May 02, 2018 10:30PM
● By Makayla Gay
By John Temple Ligon
In 1998, television journalist Tom Brokaw published his book, The Greatest Generation, which praised our country’s citizens of the Depression and the WWII eras. Brokaw called them “the greatest generation any society has ever produced.”
With a population of 135 million in 1942, the United States had more than 16 million members of the armed services in the war effort. All told, more than 400,000 Americans in the military were killed.
Roughly in the same time frame and against the same enemies, the Russians suffered more than 25 million killed when their population was 170 million. The Japanese, with a population of 71 million, had 3 million killed in the war; and the Germans and their 70 million population lost almost 6 million. Total war dead came to 60 million worldwide when the world’s population was 2 billion.
Tough times call for tough people.
During the Vietnam War, 1965-1973, the United States suffered more than 58,000 killed. In 1968, the American population was about 200 million. Total American military who served in South Vietnam during the war was 2.6 million, and about 25 percent were draftees while the other three-fourths volunteered.
World War II was called The Good War—just about everybody participated somehow—and Vietnam was called a dirty little war, the one no one wanted but at the time it was all we had, as the military professionals put it.
For most of the run of the Great Depression and then World War II, the United States had continuous and popular leadership in President Roosevelt, a great war president. During the Vietnam War, however, the United States was under the presidential leaderships of Johnson, Nixon, and Ford, and none can be called a great war president.
Trying not to overstate the case, it was easy to jump onboard during World War II. Everybody was getting in, including the girls along the home front. A man in uniform wore an automatic dame magnet. World War II was cool.
In South Vietnam, especially after the Tet Offensive of early 1968, the American forces had to go out on night ambush patrol while their girlfriends marched on campus against the war. Bill Clinton, physically and intellectually up to the task, evaded the military. Visionary Clinton could see ahead when introductions in Yale Law School to women like Hillary would be more successful without a military past to disclose. The Vietnam War was not cool.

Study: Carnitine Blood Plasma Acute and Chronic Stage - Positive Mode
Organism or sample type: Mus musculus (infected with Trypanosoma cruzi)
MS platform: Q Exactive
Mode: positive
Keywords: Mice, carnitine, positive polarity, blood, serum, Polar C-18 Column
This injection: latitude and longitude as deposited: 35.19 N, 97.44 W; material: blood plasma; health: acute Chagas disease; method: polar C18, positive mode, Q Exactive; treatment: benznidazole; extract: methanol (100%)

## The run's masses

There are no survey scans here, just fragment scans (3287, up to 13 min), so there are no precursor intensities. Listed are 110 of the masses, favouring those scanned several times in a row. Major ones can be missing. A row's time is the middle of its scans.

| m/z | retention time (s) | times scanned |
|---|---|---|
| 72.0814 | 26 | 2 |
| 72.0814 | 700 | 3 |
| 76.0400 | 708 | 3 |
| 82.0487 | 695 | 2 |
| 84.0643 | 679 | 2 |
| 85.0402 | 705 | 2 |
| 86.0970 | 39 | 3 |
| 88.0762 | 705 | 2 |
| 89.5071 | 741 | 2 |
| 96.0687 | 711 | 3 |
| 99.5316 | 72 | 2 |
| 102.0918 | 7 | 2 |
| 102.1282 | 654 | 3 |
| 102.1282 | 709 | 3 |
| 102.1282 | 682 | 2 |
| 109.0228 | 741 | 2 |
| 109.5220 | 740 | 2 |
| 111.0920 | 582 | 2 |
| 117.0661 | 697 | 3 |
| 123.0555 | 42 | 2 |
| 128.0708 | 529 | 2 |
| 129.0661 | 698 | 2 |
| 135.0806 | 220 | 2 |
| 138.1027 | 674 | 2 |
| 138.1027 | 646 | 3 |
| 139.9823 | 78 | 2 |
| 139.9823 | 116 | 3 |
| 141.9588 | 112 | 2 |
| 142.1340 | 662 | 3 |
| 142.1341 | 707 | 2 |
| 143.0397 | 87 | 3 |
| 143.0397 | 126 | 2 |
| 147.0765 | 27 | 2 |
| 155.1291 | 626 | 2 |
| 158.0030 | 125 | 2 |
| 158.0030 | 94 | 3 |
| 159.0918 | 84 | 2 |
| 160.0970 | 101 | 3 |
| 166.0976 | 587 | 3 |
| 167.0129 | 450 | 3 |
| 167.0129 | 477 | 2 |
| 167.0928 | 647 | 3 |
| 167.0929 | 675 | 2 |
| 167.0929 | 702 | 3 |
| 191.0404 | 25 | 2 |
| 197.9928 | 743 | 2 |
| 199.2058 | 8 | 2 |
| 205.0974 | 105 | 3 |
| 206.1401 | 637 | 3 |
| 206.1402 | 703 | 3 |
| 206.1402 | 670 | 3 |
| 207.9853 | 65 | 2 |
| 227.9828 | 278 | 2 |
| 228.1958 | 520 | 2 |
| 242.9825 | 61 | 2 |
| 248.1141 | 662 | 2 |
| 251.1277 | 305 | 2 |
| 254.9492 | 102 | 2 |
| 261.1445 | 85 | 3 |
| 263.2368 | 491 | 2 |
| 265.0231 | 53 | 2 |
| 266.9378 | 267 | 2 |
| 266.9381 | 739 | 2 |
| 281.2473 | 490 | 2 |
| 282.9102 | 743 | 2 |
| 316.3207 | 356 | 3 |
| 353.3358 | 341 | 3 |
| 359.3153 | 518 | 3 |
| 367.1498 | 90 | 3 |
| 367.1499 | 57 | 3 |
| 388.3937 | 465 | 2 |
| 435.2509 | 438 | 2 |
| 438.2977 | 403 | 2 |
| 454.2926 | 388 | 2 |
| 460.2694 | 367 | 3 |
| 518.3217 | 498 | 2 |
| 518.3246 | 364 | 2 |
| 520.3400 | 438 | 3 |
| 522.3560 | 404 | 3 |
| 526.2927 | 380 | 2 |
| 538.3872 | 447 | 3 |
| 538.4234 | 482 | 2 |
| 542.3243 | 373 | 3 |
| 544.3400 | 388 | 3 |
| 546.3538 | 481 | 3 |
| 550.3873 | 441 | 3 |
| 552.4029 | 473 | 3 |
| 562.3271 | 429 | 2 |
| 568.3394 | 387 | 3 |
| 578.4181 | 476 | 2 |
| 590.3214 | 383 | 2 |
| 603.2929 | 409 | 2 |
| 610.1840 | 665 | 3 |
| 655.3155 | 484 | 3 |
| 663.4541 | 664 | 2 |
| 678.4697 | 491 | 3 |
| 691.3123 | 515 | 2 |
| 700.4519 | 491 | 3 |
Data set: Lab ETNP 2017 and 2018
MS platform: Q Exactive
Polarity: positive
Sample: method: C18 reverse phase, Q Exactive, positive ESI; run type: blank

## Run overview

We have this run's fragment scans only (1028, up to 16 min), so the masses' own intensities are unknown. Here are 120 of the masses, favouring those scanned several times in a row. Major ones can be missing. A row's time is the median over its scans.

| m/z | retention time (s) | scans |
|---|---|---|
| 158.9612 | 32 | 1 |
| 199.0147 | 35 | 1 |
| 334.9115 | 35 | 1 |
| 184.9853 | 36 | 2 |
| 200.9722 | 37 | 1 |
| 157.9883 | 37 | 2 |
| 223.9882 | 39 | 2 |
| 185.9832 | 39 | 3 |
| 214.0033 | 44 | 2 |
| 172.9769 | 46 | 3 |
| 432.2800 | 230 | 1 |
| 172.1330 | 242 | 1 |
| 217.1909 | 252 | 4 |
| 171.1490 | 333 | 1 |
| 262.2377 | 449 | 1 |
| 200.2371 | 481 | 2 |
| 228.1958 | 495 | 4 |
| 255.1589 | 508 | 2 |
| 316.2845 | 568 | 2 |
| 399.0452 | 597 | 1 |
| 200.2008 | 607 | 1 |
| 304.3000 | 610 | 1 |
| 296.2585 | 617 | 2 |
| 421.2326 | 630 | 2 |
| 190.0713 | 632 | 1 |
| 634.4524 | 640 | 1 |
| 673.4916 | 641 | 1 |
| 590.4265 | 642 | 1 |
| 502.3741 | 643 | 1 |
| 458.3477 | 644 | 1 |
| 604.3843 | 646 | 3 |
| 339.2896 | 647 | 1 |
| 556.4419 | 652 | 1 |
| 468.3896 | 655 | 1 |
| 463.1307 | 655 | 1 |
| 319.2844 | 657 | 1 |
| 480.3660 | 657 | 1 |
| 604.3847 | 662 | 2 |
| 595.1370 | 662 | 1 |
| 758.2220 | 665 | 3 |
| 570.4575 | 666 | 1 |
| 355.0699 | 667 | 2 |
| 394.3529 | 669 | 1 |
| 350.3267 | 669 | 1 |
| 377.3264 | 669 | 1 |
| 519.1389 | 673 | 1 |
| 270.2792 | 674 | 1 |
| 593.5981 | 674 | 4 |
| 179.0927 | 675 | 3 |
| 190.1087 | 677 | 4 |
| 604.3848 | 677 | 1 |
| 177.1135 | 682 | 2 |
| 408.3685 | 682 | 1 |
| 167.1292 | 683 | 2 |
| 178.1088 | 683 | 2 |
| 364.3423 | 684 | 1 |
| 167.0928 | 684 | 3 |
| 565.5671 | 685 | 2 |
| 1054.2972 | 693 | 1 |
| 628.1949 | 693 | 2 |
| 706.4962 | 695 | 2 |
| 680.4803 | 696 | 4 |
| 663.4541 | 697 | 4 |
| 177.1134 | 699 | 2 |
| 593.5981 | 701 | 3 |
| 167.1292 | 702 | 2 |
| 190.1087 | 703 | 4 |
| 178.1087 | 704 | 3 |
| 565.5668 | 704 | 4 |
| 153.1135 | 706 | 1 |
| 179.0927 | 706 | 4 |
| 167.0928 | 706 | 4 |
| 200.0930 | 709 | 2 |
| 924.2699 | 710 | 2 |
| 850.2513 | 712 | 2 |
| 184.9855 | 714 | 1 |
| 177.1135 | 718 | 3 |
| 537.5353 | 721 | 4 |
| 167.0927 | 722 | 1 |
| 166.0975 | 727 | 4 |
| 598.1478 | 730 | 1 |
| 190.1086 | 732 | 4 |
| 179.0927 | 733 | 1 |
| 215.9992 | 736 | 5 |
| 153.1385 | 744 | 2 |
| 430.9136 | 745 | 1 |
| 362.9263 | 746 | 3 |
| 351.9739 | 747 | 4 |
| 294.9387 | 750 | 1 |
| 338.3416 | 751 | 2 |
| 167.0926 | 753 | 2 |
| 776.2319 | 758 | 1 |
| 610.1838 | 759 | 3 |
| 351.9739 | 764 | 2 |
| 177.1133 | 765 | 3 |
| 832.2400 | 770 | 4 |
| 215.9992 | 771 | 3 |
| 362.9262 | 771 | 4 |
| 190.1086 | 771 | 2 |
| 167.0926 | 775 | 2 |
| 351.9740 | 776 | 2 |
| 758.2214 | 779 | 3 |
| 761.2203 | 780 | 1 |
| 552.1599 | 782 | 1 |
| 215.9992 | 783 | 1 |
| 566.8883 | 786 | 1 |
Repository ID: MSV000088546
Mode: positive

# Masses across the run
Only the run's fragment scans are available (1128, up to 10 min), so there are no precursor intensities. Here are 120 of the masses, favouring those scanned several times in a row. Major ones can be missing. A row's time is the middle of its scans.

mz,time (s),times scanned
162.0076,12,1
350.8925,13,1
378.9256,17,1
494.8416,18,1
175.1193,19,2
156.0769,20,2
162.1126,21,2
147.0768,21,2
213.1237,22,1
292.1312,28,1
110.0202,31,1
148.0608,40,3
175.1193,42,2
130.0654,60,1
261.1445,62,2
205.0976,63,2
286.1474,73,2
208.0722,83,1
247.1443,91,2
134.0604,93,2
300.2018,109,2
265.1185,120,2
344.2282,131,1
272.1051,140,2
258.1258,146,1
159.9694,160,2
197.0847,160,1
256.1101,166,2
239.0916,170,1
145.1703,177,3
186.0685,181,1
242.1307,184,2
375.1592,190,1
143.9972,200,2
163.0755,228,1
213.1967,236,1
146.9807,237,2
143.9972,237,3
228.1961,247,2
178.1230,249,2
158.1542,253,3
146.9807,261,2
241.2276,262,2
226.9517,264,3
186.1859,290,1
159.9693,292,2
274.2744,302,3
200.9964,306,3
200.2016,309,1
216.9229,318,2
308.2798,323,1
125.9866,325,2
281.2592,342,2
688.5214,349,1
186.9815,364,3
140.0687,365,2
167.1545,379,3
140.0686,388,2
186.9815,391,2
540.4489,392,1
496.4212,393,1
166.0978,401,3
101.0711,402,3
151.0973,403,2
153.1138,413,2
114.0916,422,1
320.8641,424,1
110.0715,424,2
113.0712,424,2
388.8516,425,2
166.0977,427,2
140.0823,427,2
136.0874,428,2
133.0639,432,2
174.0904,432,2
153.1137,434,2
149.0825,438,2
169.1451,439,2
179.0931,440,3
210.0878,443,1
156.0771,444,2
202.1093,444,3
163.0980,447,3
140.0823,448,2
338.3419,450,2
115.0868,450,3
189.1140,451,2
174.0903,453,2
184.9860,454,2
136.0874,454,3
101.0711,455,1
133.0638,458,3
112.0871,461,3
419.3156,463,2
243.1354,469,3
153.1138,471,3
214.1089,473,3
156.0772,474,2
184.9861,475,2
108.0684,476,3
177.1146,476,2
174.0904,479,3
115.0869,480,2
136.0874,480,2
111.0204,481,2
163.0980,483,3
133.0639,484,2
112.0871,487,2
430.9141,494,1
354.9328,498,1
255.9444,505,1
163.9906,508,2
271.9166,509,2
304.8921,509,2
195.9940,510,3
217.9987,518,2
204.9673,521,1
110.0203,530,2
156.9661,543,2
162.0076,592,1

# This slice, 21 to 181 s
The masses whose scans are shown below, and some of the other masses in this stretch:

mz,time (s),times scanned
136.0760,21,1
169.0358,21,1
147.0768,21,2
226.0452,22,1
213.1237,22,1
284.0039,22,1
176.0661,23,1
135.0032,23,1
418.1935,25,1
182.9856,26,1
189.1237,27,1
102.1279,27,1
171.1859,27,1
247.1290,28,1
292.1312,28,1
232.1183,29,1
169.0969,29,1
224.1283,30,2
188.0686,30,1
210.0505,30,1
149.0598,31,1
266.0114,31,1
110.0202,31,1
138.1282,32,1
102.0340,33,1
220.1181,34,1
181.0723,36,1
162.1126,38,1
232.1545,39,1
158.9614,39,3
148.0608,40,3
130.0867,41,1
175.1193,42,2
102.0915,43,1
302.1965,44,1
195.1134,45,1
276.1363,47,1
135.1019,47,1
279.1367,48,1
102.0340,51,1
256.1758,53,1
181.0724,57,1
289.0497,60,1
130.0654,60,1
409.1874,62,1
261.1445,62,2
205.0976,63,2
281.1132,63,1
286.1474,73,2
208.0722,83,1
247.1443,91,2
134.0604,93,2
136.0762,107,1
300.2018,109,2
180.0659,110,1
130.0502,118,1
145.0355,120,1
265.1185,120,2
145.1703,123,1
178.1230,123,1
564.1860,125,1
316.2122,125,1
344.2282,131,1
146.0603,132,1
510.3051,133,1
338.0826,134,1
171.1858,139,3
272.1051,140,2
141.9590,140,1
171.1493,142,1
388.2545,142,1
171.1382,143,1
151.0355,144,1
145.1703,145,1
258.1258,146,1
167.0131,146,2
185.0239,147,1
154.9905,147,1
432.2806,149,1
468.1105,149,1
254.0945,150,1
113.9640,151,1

Still, the baby boomer generation, almost 70 million Americans born between World War II and Vietnam, 1945-1964, stepped up to the plate, even after Tet ’68. The number of young men available for military service was so huge, so unnecessarily large, the draft could pick and choose for the few actually needed. Reports of draft deferments due to severe acne were not uncommon. Here in South Carolina, a former state senator, now 70 years old, said when he was called up for the draft, he was rejected because he was allergic to bees. Allergic to bees? The men taken in for military service were allergic to bullets, not bees, but that didn’t keep them out. They served their country, as uncool that might have been.
I was an independent type, marching to the beat of my own drum, at least among my baby boomer peers. It was a time among draft-eligible young American men to put up or shut up, taking the heat from the boomer generation either way. New York Mayor John Lindsay said the real heroes of the Vietnam War were the protesters, and that was something of a majority position.
It was easy to object to the war and to burn your draft card and to score a date at a war protest rally.
But it was hard to come forward to fight for your country. A man in uniform was not wearing a chick magnet. In fact, a military uniform was a chick repellent.
In the spring of 1968, President Johnson told the nation he was stopping the bombing in Vietnam and he also dropped his own bomb. He was not going to run for re-election.
A little later, early May, Dr. Martin Luther King was shot at his motel room in Memphis, and major American cities were set ablaze.
That did it. I joined the army on May 13, 1968. All that upheaval 50 years ago and I jumped into the middle of it.
Brokaw has his Greatest Generation, and they were great. Look at what they did.
But I have the boys in the baby boomers, the ones who did it just because the Sixties was their time and Vietnam was their war. Their leadership might have fallen down on the job, not too inspiring, but the boomer boys knew that in a republic where we elect these people to make decisions for us, we have to back those decisions or we don’t have a country.